I’d have to think about it some more, but I probably wouldn’t think long. I’m sure I could decide that one … shortly after I got my $10 million.
Learn more about handling personal finances at KNOWIT.NEWSOK.COM/MONEY-OKLAHOMA and its list of resources.
By Chuck Mai, AAA
The vehicle with the most expensive claims for damage is, surprise, a Ferrari. The Ferrari California, to be exact, with an average payment per claim paid by the insurance company of $82,112. I just remembered why I don’t have a Ferrari.
In second place: the Porsche 911 turbo convertible 4WD ($24,679), followed by the Maserati Granturismo ($16,150), the Porsche Panamera turbo 4WD ($16,027), the Nissan GT-R ($15,285), the Maserati Quattroporte ($11,454), the BMW M3 ($10,259) and the Mercedes-Benz S-Class hybrid ($8,528)
Which vehicles have the lowest average claim payment per crash? In first place is the Chevrolet Tahoe hybrid – $2,019. Wow. Followed by the Chrysler 200 ($3,378), the Toyota FJ Cruiser ($3,667) and the Chevrolet Colorado 4WD ($3,955). These numbers are for 2009 through 2011 models.
All this wonderful information comes to us courtesy the Highway Loss Data Institute, a partner of the Insurance Institute for Highway Safety. Visit iihs.org/HLDI_composite for the full story, model-by-model for 2009 through 2011 vehicles.
It’s no surprise expensive cars cost more to repair. And that vehicles with powerful engines tend to crash more often not only because they can go faster but also because of the kind of driver they attract. No offense, Tony Stewart.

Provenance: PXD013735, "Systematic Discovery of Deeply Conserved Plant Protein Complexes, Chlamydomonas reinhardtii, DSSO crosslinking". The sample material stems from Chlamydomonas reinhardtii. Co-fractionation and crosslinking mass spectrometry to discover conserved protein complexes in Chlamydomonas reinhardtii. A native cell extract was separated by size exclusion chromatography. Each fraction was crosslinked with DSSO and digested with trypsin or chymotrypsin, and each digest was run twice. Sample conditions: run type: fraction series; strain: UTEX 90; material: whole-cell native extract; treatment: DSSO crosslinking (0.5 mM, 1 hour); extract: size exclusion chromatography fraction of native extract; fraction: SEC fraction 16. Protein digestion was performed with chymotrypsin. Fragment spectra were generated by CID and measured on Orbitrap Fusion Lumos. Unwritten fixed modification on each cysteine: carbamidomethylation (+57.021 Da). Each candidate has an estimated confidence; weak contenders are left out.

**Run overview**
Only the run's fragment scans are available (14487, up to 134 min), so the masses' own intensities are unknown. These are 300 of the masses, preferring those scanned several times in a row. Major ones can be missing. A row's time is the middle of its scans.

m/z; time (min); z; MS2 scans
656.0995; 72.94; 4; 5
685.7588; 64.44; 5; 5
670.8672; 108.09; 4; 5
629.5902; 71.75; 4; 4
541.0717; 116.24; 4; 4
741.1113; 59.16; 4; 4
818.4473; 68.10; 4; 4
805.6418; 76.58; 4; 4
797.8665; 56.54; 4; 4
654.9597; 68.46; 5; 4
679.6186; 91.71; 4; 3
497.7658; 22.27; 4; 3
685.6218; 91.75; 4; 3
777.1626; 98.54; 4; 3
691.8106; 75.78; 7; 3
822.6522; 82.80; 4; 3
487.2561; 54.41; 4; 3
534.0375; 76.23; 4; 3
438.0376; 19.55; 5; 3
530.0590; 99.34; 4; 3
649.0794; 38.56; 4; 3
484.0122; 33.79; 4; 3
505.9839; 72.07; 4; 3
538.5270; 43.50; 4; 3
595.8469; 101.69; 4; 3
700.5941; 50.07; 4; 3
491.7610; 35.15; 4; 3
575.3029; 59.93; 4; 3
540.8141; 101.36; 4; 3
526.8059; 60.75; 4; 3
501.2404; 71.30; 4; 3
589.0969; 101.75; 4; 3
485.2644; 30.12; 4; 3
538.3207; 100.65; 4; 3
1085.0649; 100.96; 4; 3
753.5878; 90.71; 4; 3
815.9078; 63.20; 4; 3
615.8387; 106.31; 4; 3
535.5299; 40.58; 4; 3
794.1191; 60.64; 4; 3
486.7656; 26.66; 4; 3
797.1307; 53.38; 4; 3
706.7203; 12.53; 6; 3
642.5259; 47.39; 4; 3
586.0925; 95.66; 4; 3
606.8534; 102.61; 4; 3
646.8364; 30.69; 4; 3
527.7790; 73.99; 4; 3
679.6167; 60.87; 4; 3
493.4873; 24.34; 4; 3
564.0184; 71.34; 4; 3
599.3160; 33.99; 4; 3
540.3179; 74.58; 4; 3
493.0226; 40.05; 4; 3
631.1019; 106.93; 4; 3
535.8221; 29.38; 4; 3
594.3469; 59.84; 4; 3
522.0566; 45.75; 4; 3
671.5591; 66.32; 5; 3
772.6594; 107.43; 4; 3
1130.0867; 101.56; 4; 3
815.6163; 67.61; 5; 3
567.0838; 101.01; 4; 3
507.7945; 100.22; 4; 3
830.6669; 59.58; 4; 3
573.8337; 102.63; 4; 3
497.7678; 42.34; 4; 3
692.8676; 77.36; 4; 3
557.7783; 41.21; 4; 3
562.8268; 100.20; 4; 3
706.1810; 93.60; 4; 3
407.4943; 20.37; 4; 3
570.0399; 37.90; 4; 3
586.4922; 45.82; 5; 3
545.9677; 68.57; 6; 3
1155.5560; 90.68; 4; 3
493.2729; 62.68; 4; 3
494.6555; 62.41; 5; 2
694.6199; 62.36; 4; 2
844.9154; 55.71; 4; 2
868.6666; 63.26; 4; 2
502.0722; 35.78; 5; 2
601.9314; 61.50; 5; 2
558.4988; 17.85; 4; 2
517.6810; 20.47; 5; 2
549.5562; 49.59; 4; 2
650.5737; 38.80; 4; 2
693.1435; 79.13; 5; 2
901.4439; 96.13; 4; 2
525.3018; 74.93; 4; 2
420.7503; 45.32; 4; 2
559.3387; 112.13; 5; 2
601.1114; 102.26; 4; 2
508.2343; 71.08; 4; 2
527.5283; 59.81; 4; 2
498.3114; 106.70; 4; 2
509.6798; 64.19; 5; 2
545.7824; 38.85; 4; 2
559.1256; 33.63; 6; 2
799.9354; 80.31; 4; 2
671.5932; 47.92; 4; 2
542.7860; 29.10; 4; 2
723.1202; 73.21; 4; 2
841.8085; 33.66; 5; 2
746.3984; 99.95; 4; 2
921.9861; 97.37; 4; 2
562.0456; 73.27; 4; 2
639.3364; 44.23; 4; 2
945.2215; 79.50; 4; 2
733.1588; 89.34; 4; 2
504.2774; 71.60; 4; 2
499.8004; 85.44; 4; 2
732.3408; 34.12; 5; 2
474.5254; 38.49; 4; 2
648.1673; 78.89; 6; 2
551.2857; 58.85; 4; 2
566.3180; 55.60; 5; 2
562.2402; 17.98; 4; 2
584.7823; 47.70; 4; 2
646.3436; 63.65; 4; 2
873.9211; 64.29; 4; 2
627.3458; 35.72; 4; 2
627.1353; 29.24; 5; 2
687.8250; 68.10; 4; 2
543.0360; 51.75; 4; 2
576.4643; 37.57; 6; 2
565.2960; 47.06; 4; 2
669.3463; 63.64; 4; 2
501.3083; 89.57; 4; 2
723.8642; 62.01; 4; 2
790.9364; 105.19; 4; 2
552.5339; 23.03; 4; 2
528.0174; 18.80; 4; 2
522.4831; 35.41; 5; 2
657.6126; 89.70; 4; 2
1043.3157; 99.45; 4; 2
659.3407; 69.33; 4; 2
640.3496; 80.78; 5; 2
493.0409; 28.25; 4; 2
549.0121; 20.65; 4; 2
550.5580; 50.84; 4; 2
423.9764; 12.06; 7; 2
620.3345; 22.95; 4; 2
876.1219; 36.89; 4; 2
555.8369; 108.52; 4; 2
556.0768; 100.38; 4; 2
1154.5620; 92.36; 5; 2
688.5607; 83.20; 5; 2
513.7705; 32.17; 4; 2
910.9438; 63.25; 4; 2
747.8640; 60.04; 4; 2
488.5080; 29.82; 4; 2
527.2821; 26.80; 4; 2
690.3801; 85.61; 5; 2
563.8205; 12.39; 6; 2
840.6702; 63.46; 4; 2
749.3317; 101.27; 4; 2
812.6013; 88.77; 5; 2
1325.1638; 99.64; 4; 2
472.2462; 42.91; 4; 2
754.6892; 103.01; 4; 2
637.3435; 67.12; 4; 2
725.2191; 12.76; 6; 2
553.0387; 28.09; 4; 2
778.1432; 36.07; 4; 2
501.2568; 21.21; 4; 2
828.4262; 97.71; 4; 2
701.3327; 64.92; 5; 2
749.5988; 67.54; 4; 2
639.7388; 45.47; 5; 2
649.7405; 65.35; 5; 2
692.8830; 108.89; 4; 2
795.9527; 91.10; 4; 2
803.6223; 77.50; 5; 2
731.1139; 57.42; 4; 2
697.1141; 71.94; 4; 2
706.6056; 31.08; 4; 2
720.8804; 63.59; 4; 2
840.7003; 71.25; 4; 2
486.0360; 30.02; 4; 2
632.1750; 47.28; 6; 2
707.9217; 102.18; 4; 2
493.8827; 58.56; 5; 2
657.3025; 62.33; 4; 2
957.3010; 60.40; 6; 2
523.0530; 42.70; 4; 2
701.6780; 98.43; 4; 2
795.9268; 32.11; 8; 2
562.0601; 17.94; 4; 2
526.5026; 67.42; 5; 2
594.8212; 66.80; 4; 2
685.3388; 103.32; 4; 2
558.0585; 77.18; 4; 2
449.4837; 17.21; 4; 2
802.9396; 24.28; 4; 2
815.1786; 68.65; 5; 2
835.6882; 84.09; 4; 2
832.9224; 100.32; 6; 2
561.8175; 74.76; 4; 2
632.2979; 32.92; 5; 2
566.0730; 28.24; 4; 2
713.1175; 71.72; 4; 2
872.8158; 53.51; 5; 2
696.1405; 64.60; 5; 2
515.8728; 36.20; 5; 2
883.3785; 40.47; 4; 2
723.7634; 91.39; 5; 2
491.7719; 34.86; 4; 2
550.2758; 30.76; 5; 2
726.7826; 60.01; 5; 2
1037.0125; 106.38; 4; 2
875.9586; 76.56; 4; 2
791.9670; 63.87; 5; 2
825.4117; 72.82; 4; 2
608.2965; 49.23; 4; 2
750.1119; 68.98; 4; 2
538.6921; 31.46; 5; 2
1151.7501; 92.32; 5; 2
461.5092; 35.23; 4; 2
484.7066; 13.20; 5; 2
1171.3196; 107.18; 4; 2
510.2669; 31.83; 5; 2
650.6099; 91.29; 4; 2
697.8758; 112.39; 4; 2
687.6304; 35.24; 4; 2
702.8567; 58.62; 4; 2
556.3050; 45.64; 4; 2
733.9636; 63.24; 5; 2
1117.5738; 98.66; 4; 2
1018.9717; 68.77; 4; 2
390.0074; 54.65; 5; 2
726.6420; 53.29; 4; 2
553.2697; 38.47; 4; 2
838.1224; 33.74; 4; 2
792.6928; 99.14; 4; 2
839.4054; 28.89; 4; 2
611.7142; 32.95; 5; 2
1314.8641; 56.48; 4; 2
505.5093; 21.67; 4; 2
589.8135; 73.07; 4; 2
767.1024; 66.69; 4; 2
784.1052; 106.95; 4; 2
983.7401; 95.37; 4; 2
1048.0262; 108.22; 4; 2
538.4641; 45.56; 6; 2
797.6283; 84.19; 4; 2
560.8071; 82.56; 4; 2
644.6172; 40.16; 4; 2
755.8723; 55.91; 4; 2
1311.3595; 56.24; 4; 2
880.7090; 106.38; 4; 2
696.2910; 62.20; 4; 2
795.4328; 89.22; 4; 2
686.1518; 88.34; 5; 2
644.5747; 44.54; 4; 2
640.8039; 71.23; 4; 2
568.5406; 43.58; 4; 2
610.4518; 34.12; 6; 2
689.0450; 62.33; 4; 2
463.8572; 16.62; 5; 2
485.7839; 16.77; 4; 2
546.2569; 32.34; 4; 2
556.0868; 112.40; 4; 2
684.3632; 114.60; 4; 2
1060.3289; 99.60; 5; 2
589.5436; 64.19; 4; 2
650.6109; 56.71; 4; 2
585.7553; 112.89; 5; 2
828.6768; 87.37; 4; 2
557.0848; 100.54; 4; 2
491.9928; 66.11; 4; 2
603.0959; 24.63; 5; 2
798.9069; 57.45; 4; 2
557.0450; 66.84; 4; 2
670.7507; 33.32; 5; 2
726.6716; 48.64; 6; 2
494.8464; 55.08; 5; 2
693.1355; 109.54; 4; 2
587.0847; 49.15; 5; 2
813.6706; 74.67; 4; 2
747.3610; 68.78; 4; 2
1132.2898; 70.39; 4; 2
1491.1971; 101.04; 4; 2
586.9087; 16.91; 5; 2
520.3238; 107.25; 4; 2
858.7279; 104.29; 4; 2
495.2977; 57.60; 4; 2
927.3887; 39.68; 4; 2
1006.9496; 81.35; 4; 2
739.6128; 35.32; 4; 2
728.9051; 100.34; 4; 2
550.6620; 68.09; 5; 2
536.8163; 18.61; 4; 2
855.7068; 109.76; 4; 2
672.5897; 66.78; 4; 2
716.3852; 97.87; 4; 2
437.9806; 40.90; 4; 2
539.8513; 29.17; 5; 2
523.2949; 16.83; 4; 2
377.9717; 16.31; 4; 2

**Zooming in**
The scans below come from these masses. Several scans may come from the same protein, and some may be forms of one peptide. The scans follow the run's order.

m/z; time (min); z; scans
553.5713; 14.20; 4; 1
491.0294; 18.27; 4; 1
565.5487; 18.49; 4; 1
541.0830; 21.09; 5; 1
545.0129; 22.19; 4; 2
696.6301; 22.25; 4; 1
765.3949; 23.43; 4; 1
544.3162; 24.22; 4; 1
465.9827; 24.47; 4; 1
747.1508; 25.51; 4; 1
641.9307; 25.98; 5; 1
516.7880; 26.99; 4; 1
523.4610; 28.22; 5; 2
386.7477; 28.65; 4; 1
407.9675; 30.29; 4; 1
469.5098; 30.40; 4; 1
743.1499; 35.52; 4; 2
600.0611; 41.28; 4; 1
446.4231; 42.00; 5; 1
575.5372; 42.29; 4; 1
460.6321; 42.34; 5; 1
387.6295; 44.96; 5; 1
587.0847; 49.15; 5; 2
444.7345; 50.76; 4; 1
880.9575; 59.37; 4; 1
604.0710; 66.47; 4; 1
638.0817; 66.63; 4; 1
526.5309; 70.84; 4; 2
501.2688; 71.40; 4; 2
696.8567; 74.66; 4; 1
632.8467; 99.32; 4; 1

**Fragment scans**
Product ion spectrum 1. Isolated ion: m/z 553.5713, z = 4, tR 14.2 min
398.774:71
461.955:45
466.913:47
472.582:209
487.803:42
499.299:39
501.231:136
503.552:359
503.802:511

What is interesting is something else the HLDI tells us: when it comes to injury claims, small cars are less safe cars – owners of vehicles like the Toyota Yaris, the Suzuki SX4 and the Chevrolet Aveo submit more injury claims as a result of crashes than owners of vehicles such as the Cadillac Escalade ESV 4WD, the Land Rover Range Rover 4WD and the Ford F-150 4WD. Again, this ranking is for 2009 through 2011 model year vehicles.
As the IIHS put it, “In the real world, if all else is equal, a larger vehicle protects people better than a smaller one.”
What was supposed to have been an enjoyable ride on the rail between Oklahoma City and Fort Worth became anything but, and answers are needed.
“Heartland Flyer passengers endured nearly eight hours of delays Saturday night in a series of weather difficulties caused by heavy rain, a downed tree on the track and a lightning strike, which disabled one of the engines,” Business Writer Jennifer Palmer reported Tuesday on the front page of The Oklahoman.
The ride from Fort Worth began on time (5:25 p.m., Jennifer reported) but was 16 miles behind schedule when it reached its first stop in Gainesville, Texas. Amtrak, which operates the flyer, said that was due to heavy rain and flash flooding.
A little past Gene Autry, in southern Oklahoma, the train had to stop because there was a tree on the track. It was apparently at that stop that lightning struck the track or the locomotive, disabling it. This required freight locomotives to be summoned to remove the stricken power source.